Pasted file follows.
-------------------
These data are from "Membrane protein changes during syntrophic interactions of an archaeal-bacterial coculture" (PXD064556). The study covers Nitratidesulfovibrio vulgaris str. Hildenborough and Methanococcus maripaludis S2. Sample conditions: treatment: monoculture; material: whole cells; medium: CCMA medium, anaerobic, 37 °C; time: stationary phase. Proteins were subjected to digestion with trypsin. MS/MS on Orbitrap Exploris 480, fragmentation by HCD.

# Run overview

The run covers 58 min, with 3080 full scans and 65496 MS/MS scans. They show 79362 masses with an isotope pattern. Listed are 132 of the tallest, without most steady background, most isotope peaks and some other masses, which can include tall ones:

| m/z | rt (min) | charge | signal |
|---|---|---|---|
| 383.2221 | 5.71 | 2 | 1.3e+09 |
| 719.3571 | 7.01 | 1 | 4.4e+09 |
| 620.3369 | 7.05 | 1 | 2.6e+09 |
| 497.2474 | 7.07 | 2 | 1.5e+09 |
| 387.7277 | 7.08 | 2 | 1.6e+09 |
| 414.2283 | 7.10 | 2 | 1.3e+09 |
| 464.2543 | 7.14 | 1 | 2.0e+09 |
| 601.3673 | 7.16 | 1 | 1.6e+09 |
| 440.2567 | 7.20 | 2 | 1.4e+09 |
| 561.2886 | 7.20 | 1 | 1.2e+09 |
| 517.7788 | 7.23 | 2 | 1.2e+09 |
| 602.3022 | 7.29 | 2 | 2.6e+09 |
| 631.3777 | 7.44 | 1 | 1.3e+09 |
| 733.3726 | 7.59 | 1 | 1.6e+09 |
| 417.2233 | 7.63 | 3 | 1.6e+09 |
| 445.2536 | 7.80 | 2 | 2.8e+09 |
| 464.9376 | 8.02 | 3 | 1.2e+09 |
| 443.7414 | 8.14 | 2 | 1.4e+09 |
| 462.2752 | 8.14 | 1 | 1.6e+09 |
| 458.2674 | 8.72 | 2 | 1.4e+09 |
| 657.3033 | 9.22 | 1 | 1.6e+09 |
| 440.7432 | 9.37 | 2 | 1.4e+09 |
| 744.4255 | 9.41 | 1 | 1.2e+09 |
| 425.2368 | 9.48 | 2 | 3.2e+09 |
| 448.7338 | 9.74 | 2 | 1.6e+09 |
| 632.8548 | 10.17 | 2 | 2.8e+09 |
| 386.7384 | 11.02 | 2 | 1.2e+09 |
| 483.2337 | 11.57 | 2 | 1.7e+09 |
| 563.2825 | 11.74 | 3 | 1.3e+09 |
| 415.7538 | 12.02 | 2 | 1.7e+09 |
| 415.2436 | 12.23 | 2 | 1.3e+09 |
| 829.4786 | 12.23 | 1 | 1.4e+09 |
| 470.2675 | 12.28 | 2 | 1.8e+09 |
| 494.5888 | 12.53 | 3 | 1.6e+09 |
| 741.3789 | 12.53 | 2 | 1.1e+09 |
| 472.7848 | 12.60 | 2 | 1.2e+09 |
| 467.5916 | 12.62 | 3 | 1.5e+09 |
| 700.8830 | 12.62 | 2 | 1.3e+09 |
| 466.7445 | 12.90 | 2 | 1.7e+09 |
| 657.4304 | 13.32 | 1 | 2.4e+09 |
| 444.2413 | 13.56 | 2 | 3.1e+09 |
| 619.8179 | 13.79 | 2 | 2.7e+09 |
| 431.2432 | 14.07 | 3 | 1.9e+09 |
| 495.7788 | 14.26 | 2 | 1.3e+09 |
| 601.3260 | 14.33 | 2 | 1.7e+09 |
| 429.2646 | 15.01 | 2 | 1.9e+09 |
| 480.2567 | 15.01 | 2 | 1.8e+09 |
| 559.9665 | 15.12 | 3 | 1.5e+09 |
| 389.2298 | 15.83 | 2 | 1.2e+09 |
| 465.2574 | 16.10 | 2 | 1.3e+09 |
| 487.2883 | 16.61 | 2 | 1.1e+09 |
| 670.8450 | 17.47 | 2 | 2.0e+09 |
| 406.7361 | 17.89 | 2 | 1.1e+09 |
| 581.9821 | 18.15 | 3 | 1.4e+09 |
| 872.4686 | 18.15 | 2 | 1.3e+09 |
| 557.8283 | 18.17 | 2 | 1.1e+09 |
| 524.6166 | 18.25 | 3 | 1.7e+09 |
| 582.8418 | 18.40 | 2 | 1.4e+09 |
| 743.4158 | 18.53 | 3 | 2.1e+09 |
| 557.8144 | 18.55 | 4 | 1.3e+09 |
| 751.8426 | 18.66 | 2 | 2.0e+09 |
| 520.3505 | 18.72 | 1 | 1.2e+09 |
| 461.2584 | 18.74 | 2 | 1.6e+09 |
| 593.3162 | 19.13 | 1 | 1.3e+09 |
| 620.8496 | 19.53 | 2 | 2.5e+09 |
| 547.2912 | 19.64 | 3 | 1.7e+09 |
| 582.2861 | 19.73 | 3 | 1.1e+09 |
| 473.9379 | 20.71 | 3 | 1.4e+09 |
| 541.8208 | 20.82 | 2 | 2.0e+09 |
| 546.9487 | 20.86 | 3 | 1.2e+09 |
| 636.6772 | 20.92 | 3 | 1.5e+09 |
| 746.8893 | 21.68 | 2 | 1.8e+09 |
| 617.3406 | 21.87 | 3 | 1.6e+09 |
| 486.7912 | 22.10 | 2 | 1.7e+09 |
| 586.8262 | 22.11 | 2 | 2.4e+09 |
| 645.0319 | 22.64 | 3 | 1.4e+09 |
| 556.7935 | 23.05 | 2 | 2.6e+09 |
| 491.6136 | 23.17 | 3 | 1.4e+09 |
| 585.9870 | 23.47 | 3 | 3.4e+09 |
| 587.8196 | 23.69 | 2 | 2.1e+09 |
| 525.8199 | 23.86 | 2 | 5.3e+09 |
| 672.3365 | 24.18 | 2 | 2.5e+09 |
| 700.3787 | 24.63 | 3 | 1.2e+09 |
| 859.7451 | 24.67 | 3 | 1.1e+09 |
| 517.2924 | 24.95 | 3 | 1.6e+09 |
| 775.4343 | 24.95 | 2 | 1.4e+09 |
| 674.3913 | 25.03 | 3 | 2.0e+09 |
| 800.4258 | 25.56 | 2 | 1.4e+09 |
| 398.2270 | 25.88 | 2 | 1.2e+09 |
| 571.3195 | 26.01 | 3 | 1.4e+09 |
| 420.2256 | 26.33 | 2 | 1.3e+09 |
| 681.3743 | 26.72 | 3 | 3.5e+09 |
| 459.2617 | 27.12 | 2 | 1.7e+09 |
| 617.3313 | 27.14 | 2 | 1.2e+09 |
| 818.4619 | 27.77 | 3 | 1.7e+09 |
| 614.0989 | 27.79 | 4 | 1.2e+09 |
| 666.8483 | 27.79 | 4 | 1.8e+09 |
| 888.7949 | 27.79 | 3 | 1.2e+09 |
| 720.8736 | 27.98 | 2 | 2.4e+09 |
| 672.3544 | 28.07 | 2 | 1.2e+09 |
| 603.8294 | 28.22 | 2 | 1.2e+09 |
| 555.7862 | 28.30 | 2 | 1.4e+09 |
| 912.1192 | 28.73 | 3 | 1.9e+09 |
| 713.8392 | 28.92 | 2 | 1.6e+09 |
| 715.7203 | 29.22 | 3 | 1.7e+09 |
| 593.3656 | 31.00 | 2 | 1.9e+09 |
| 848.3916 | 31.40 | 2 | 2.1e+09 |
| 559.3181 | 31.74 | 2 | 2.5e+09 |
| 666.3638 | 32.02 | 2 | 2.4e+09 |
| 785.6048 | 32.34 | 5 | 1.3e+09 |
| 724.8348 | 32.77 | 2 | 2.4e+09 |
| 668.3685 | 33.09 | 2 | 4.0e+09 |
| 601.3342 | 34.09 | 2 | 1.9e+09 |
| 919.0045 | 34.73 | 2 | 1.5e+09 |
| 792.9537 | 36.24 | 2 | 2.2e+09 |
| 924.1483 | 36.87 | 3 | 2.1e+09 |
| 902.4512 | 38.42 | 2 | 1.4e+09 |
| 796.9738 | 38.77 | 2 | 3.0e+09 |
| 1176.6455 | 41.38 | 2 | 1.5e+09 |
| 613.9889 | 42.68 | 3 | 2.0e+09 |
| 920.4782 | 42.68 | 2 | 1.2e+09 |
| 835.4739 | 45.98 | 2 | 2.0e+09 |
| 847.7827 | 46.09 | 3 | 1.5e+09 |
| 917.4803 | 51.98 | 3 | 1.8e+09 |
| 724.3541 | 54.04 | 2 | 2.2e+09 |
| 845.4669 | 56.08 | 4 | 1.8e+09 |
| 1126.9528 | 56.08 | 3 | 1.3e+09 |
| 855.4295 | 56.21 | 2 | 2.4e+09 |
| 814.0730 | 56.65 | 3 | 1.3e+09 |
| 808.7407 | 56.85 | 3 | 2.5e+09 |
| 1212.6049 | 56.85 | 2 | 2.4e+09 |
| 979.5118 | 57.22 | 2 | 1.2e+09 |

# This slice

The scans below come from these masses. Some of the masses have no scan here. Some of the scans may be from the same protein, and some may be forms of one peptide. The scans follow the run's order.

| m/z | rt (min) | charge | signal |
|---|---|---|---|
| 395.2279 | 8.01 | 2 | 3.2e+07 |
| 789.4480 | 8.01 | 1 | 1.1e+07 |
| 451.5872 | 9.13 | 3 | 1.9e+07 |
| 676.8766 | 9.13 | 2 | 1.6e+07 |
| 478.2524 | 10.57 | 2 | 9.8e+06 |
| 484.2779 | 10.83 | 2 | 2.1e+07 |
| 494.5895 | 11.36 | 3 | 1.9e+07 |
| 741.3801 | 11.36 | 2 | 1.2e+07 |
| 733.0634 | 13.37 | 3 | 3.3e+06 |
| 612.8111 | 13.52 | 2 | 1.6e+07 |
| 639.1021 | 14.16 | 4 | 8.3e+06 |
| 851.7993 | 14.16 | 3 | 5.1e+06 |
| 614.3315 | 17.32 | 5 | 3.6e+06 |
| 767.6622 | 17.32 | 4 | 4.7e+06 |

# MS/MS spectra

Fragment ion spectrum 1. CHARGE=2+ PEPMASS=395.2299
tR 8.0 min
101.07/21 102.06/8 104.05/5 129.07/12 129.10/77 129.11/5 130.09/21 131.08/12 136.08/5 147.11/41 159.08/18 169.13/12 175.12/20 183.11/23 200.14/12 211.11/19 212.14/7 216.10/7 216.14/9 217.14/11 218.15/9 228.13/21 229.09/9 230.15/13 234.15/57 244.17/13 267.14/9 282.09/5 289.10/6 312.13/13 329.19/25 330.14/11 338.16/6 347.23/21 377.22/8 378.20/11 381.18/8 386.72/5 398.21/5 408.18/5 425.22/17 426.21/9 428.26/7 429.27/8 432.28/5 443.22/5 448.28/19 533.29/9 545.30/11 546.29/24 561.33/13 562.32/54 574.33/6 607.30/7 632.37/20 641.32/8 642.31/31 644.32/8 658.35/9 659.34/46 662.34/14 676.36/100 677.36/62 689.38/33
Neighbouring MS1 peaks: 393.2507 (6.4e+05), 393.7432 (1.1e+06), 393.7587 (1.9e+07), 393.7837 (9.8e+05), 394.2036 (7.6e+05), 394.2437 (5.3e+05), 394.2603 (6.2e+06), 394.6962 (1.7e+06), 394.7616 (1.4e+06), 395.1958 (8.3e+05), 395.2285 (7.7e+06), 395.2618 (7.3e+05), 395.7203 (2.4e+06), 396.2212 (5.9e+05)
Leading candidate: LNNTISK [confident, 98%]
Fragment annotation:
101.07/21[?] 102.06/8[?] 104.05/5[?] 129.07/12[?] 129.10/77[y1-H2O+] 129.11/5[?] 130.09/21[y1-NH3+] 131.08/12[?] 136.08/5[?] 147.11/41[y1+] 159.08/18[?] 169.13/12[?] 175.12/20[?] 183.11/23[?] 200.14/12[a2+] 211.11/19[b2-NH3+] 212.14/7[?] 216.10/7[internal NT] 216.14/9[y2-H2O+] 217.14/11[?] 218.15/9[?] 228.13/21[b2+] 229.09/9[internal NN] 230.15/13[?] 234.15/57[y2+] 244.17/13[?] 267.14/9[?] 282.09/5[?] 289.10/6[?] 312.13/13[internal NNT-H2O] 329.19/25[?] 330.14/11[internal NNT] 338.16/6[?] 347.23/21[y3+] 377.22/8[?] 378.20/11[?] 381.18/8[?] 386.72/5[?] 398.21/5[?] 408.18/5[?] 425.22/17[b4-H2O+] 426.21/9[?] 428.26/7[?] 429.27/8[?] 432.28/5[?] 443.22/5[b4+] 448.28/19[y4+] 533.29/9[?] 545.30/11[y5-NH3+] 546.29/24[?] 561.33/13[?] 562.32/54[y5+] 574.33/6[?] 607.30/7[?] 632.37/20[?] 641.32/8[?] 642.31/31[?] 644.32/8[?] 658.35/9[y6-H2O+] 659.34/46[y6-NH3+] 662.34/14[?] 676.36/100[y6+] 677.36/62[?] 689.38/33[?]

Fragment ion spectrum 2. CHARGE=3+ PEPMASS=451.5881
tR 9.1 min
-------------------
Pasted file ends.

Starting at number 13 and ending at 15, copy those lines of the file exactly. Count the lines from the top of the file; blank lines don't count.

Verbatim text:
| 601.3673 | 7.16 | 1 | 1.6e+09 |
| 440.2567 | 7.20 | 2 | 1.4e+09 |
| 561.2886 | 7.20 | 1 | 1.2e+09 |